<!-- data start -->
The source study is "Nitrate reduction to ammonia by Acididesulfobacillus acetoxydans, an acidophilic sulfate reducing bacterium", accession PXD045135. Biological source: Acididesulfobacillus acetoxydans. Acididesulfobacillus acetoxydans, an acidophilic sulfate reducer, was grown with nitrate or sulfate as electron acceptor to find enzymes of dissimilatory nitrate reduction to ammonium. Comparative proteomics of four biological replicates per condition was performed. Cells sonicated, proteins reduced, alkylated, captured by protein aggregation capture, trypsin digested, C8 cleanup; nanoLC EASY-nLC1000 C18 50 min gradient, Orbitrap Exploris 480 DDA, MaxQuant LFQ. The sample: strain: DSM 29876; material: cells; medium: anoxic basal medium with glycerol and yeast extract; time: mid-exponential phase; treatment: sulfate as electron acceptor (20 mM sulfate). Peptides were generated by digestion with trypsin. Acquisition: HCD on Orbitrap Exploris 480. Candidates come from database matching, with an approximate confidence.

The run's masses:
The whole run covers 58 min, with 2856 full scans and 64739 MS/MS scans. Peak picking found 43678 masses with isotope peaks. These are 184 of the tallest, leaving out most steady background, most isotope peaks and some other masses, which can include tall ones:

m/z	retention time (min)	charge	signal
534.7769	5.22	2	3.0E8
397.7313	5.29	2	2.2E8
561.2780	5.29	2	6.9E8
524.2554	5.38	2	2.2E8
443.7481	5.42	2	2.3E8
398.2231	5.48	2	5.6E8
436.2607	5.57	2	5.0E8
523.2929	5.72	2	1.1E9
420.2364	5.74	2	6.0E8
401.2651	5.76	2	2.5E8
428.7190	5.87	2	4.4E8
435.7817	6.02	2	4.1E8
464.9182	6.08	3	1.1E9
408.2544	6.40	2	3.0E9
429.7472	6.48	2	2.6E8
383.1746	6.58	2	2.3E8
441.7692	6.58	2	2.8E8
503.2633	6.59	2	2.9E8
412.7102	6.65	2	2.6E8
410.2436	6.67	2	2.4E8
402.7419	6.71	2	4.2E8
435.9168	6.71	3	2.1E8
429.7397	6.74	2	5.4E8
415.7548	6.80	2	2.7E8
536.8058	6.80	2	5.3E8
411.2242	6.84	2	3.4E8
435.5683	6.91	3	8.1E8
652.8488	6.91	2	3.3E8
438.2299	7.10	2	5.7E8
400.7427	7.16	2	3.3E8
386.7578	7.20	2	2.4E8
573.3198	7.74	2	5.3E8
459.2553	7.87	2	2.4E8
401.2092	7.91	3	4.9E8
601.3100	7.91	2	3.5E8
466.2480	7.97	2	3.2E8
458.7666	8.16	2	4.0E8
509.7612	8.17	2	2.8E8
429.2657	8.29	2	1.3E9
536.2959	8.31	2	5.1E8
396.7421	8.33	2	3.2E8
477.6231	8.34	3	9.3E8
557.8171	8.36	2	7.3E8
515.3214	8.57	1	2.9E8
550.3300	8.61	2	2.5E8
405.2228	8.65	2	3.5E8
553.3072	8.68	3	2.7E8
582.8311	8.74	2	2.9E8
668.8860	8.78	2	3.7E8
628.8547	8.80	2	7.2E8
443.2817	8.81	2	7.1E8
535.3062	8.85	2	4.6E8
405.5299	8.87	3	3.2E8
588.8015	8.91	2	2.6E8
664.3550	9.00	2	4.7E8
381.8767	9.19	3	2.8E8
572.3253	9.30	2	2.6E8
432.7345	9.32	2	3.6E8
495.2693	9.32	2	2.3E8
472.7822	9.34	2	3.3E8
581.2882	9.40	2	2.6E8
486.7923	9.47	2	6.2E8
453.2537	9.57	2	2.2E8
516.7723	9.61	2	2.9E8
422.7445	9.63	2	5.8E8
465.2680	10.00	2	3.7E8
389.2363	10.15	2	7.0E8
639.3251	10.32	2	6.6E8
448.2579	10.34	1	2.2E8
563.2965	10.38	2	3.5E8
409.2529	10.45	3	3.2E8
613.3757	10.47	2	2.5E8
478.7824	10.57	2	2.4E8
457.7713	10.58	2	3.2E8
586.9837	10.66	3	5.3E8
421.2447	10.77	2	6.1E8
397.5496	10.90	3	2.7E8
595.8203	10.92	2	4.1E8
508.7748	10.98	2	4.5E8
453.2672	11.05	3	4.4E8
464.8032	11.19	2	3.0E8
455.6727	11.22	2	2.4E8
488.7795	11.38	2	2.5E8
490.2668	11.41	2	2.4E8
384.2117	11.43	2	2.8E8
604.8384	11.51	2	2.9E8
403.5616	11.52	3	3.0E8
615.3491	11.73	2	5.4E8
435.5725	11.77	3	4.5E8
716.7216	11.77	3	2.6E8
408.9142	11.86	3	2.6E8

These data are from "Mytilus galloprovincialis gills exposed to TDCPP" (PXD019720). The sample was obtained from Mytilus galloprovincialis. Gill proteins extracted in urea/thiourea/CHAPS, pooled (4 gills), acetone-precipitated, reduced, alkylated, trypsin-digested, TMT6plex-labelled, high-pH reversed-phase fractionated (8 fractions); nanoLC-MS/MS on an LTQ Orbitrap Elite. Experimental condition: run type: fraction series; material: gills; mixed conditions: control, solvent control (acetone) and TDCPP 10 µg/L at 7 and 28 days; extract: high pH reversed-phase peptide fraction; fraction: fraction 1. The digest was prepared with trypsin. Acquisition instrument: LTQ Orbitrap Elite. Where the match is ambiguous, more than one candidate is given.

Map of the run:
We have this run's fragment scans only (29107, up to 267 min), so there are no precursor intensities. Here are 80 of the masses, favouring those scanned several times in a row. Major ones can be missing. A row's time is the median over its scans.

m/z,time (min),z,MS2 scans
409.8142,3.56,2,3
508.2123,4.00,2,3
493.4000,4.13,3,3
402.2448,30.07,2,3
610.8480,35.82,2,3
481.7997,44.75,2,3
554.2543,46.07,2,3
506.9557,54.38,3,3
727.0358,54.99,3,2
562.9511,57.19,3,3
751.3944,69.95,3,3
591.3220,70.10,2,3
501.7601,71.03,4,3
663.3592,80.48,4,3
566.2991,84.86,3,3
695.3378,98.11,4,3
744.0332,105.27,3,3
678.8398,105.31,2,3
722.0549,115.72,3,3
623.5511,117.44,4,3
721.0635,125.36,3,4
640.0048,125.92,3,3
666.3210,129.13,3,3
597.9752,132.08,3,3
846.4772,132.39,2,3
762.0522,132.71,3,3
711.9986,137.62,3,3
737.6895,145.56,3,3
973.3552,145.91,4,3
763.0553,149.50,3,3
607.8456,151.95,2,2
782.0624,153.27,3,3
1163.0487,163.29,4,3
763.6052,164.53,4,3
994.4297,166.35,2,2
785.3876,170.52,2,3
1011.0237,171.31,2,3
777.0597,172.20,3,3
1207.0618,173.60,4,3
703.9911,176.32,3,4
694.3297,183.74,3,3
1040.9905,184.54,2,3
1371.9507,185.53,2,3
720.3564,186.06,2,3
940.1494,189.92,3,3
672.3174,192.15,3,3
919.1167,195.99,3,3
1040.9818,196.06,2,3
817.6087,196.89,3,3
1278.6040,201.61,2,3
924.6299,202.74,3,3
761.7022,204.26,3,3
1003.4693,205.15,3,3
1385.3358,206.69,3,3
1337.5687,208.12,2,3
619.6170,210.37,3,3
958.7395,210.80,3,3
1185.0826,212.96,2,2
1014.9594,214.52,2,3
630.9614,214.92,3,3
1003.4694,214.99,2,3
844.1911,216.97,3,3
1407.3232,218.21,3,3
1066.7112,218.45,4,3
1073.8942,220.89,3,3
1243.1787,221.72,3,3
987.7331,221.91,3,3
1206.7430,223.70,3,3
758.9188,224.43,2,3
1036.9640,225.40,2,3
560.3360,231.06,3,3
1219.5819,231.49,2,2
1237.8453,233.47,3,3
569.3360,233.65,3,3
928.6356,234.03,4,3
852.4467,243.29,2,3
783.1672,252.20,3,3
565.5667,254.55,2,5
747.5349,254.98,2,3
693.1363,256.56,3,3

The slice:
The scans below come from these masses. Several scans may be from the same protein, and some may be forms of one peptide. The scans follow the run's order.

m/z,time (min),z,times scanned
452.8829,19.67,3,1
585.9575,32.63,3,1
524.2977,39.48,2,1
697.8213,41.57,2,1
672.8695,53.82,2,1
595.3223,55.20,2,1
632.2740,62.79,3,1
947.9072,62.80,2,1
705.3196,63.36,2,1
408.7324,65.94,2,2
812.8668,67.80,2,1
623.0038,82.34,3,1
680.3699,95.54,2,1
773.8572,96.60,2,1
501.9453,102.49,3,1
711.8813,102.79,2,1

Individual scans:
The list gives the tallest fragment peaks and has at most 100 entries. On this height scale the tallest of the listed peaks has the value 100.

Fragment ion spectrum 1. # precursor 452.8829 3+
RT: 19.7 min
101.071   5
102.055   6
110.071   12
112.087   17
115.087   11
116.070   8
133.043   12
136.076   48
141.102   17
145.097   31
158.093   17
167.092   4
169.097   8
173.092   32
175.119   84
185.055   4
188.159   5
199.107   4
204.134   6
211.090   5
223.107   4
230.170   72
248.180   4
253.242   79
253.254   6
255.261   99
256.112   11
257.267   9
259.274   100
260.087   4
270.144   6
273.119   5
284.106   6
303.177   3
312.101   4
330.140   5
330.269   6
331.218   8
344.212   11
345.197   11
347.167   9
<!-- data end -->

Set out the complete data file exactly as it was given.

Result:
The source study is "Nitrate reduction to ammonia by Acididesulfobacillus acetoxydans, an acidophilic sulfate reducing bacterium", accession PXD045135. Biological source: Acididesulfobacillus acetoxydans. Acididesulfobacillus acetoxydans, an acidophilic sulfate reducer, was grown with nitrate or sulfate as electron acceptor to find enzymes of dissimilatory nitrate reduction to ammonium. Comparative proteomics of four biological replicates per condition was performed. Cells sonicated, proteins reduced, alkylated, captured by protein aggregation capture, trypsin digested, C8 cleanup; nanoLC EASY-nLC1000 C18 50 min gradient, Orbitrap Exploris 480 DDA, MaxQuant LFQ. The sample: strain: DSM 29876; material: cells; medium: anoxic basal medium with glycerol and yeast extract; time: mid-exponential phase; treatment: sulfate as electron acceptor (20 mM sulfate). Peptides were generated by digestion with trypsin. Acquisition: HCD on Orbitrap Exploris 480. Candidates come from database matching, with an approximate confidence.

The run's masses:
The whole run covers 58 min, with 2856 full scans and 64739 MS/MS scans. Peak picking found 43678 masses with isotope peaks. These are 184 of the tallest, leaving out most steady background, most isotope peaks and some other masses, which can include tall ones:

m/z	retention time (min)	charge	signal
534.7769	5.22	2	3.0E8
397.7313	5.29	2	2.2E8
561.2780	5.29	2	6.9E8
524.2554	5.38	2	2.2E8
443.7481	5.42	2	2.3E8
398.2231	5.48	2	5.6E8
436.2607	5.57	2	5.0E8
523.2929	5.72	2	1.1E9
420.2364	5.74	2	6.0E8
401.2651	5.76	2	2.5E8
428.7190	5.87	2	4.4E8
435.7817	6.02	2	4.1E8
464.9182	6.08	3	1.1E9
408.2544	6.40	2	3.0E9
429.7472	6.48	2	2.6E8
383.1746	6.58	2	2.3E8
441.7692	6.58	2	2.8E8
503.2633	6.59	2	2.9E8
412.7102	6.65	2	2.6E8
410.2436	6.67	2	2.4E8
402.7419	6.71	2	4.2E8
435.9168	6.71	3	2.1E8
429.7397	6.74	2	5.4E8
415.7548	6.80	2	2.7E8
536.8058	6.80	2	5.3E8
411.2242	6.84	2	3.4E8
435.5683	6.91	3	8.1E8
652.8488	6.91	2	3.3E8
438.2299	7.10	2	5.7E8
400.7427	7.16	2	3.3E8
386.7578	7.20	2	2.4E8
573.3198	7.74	2	5.3E8
459.2553	7.87	2	2.4E8
401.2092	7.91	3	4.9E8
601.3100	7.91	2	3.5E8
466.2480	7.97	2	3.2E8
458.7666	8.16	2	4.0E8
509.7612	8.17	2	2.8E8
429.2657	8.29	2	1.3E9
536.2959	8.31	2	5.1E8
396.7421	8.33	2	3.2E8
477.6231	8.34	3	9.3E8
557.8171	8.36	2	7.3E8
515.3214	8.57	1	2.9E8
550.3300	8.61	2	2.5E8
405.2228	8.65	2	3.5E8
553.3072	8.68	3	2.7E8
582.8311	8.74	2	2.9E8
668.8860	8.78	2	3.7E8
628.8547	8.80	2	7.2E8
443.2817	8.81	2	7.1E8
535.3062	8.85	2	4.6E8
405.5299	8.87	3	3.2E8
588.8015	8.91	2	2.6E8
664.3550	9.00	2	4.7E8
381.8767	9.19	3	2.8E8
572.3253	9.30	2	2.6E8
432.7345	9.32	2	3.6E8
495.2693	9.32	2	2.3E8
472.7822	9.34	2	3.3E8
581.2882	9.40	2	2.6E8
486.7923	9.47	2	6.2E8
453.2537	9.57	2	2.2E8
516.7723	9.61	2	2.9E8
422.7445	9.63	2	5.8E8
465.2680	10.00	2	3.7E8
389.2363	10.15	2	7.0E8
639.3251	10.32	2	6.6E8
448.2579	10.34	1	2.2E8
563.2965	10.38	2	3.5E8
409.2529	10.45	3	3.2E8
613.3757	10.47	2	2.5E8
478.7824	10.57	2	2.4E8
457.7713	10.58	2	3.2E8
586.9837	10.66	3	5.3E8
421.2447	10.77	2	6.1E8
397.5496	10.90	3	2.7E8
595.8203	10.92	2	4.1E8
508.7748	10.98	2	4.5E8
453.2672	11.05	3	4.4E8
464.8032	11.19	2	3.0E8
455.6727	11.22	2	2.4E8
488.7795	11.38	2	2.5E8
490.2668	11.41	2	2.4E8
384.2117	11.43	2	2.8E8
604.8384	11.51	2	2.9E8
403.5616	11.52	3	3.0E8
615.3491	11.73	2	5.4E8
435.5725	11.77	3	4.5E8
716.7216	11.77	3	2.6E8
408.9142	11.86	3	2.6E8

These data are from "Mytilus galloprovincialis gills exposed to TDCPP" (PXD019720). The sample was obtained from Mytilus galloprovincialis. Gill proteins extracted in urea/thiourea/CHAPS, pooled (4 gills), acetone-precipitated, reduced, alkylated, trypsin-digested, TMT6plex-labelled, high-pH reversed-phase fractionated (8 fractions); nanoLC-MS/MS on an LTQ Orbitrap Elite. Experimental condition: run type: fraction series; material: gills; mixed conditions: control, solvent control (acetone) and TDCPP 10 µg/L at 7 and 28 days; extract: high pH reversed-phase peptide fraction; fraction: fraction 1. The digest was prepared with trypsin. Acquisition instrument: LTQ Orbitrap Elite. Where the match is ambiguous, more than one candidate is given.

Map of the run:
We have this run's fragment scans only (29107, up to 267 min), so there are no precursor intensities. Here are 80 of the masses, favouring those scanned several times in a row. Major ones can be missing. A row's time is the median over its scans.

m/z,time (min),z,MS2 scans
409.8142,3.56,2,3
508.2123,4.00,2,3
493.4000,4.13,3,3
402.2448,30.07,2,3
610.8480,35.82,2,3
481.7997,44.75,2,3
554.2543,46.07,2,3
506.9557,54.38,3,3
727.0358,54.99,3,2
562.9511,57.19,3,3
751.3944,69.95,3,3
591.3220,70.10,2,3
501.7601,71.03,4,3
663.3592,80.48,4,3
566.2991,84.86,3,3
695.3378,98.11,4,3
744.0332,105.27,3,3
678.8398,105.31,2,3
722.0549,115.72,3,3
623.5511,117.44,4,3
721.0635,125.36,3,4
640.0048,125.92,3,3
666.3210,129.13,3,3
597.9752,132.08,3,3
846.4772,132.39,2,3
762.0522,132.71,3,3
711.9986,137.62,3,3
737.6895,145.56,3,3
973.3552,145.91,4,3
763.0553,149.50,3,3
607.8456,151.95,2,2
782.0624,153.27,3,3
1163.0487,163.29,4,3
763.6052,164.53,4,3
994.4297,166.35,2,2
785.3876,170.52,2,3
1011.0237,171.31,2,3
777.0597,172.20,3,3
1207.0618,173.60,4,3
703.9911,176.32,3,4
694.3297,183.74,3,3
1040.9905,184.54,2,3
1371.9507,185.53,2,3
720.3564,186.06,2,3
940.1494,189.92,3,3
672.3174,192.15,3,3
919.1167,195.99,3,3
1040.9818,196.06,2,3
817.6087,196.89,3,3
1278.6040,201.61,2,3
924.6299,202.74,3,3
761.7022,204.26,3,3
1003.4693,205.15,3,3
1385.3358,206.69,3,3
1337.5687,208.12,2,3
619.6170,210.37,3,3
958.7395,210.80,3,3
1185.0826,212.96,2,2
1014.9594,214.52,2,3
630.9614,214.92,3,3
1003.4694,214.99,2,3
844.1911,216.97,3,3
1407.3232,218.21,3,3
1066.7112,218.45,4,3
1073.8942,220.89,3,3
1243.1787,221.72,3,3
987.7331,221.91,3,3
1206.7430,223.70,3,3
758.9188,224.43,2,3
1036.9640,225.40,2,3
560.3360,231.06,3,3
1219.5819,231.49,2,2
1237.8453,233.47,3,3
569.3360,233.65,3,3
928.6356,234.03,4,3
852.4467,243.29,2,3
783.1672,252.20,3,3
565.5667,254.55,2,5
747.5349,254.98,2,3
693.1363,256.56,3,3

The slice:
The scans below come from these masses. Several scans may be from the same protein, and some may be forms of one peptide. The scans follow the run's order.

m/z,time (min),z,times scanned
452.8829,19.67,3,1
585.9575,32.63,3,1
524.2977,39.48,2,1
697.8213,41.57,2,1
672.8695,53.82,2,1
595.3223,55.20,2,1
632.2740,62.79,3,1
947.9072,62.80,2,1
705.3196,63.36,2,1
408.7324,65.94,2,2
812.8668,67.80,2,1
623.0038,82.34,3,1
680.3699,95.54,2,1
773.8572,96.60,2,1
501.9453,102.49,3,1
711.8813,102.79,2,1

Individual scans:
The list gives the tallest fragment peaks and has at most 100 entries. On this height scale the tallest of the listed peaks has the value 100.

Fragment ion spectrum 1. # precursor 452.8829 3+
RT: 19.7 min
101.071   5
102.055   6
110.071   12
112.087   17
115.087   11
116.070   8
133.043   12
136.076   48
141.102   17
145.097   31
158.093   17
167.092   4
169.097   8
173.092   32
175.119   84
185.055   4
188.159   5
199.107   4
204.134   6
211.090   5
223.107   4
230.170   72
248.180   4
253.242   79
253.254   6
255.261   99
256.112   11
257.267   9
259.274   100
260.087   4
270.144   6
273.119   5
284.106   6
303.177   3
312.101   4
330.140   5
330.269   6
331.218   8
344.212   11
345.197   11
347.167   9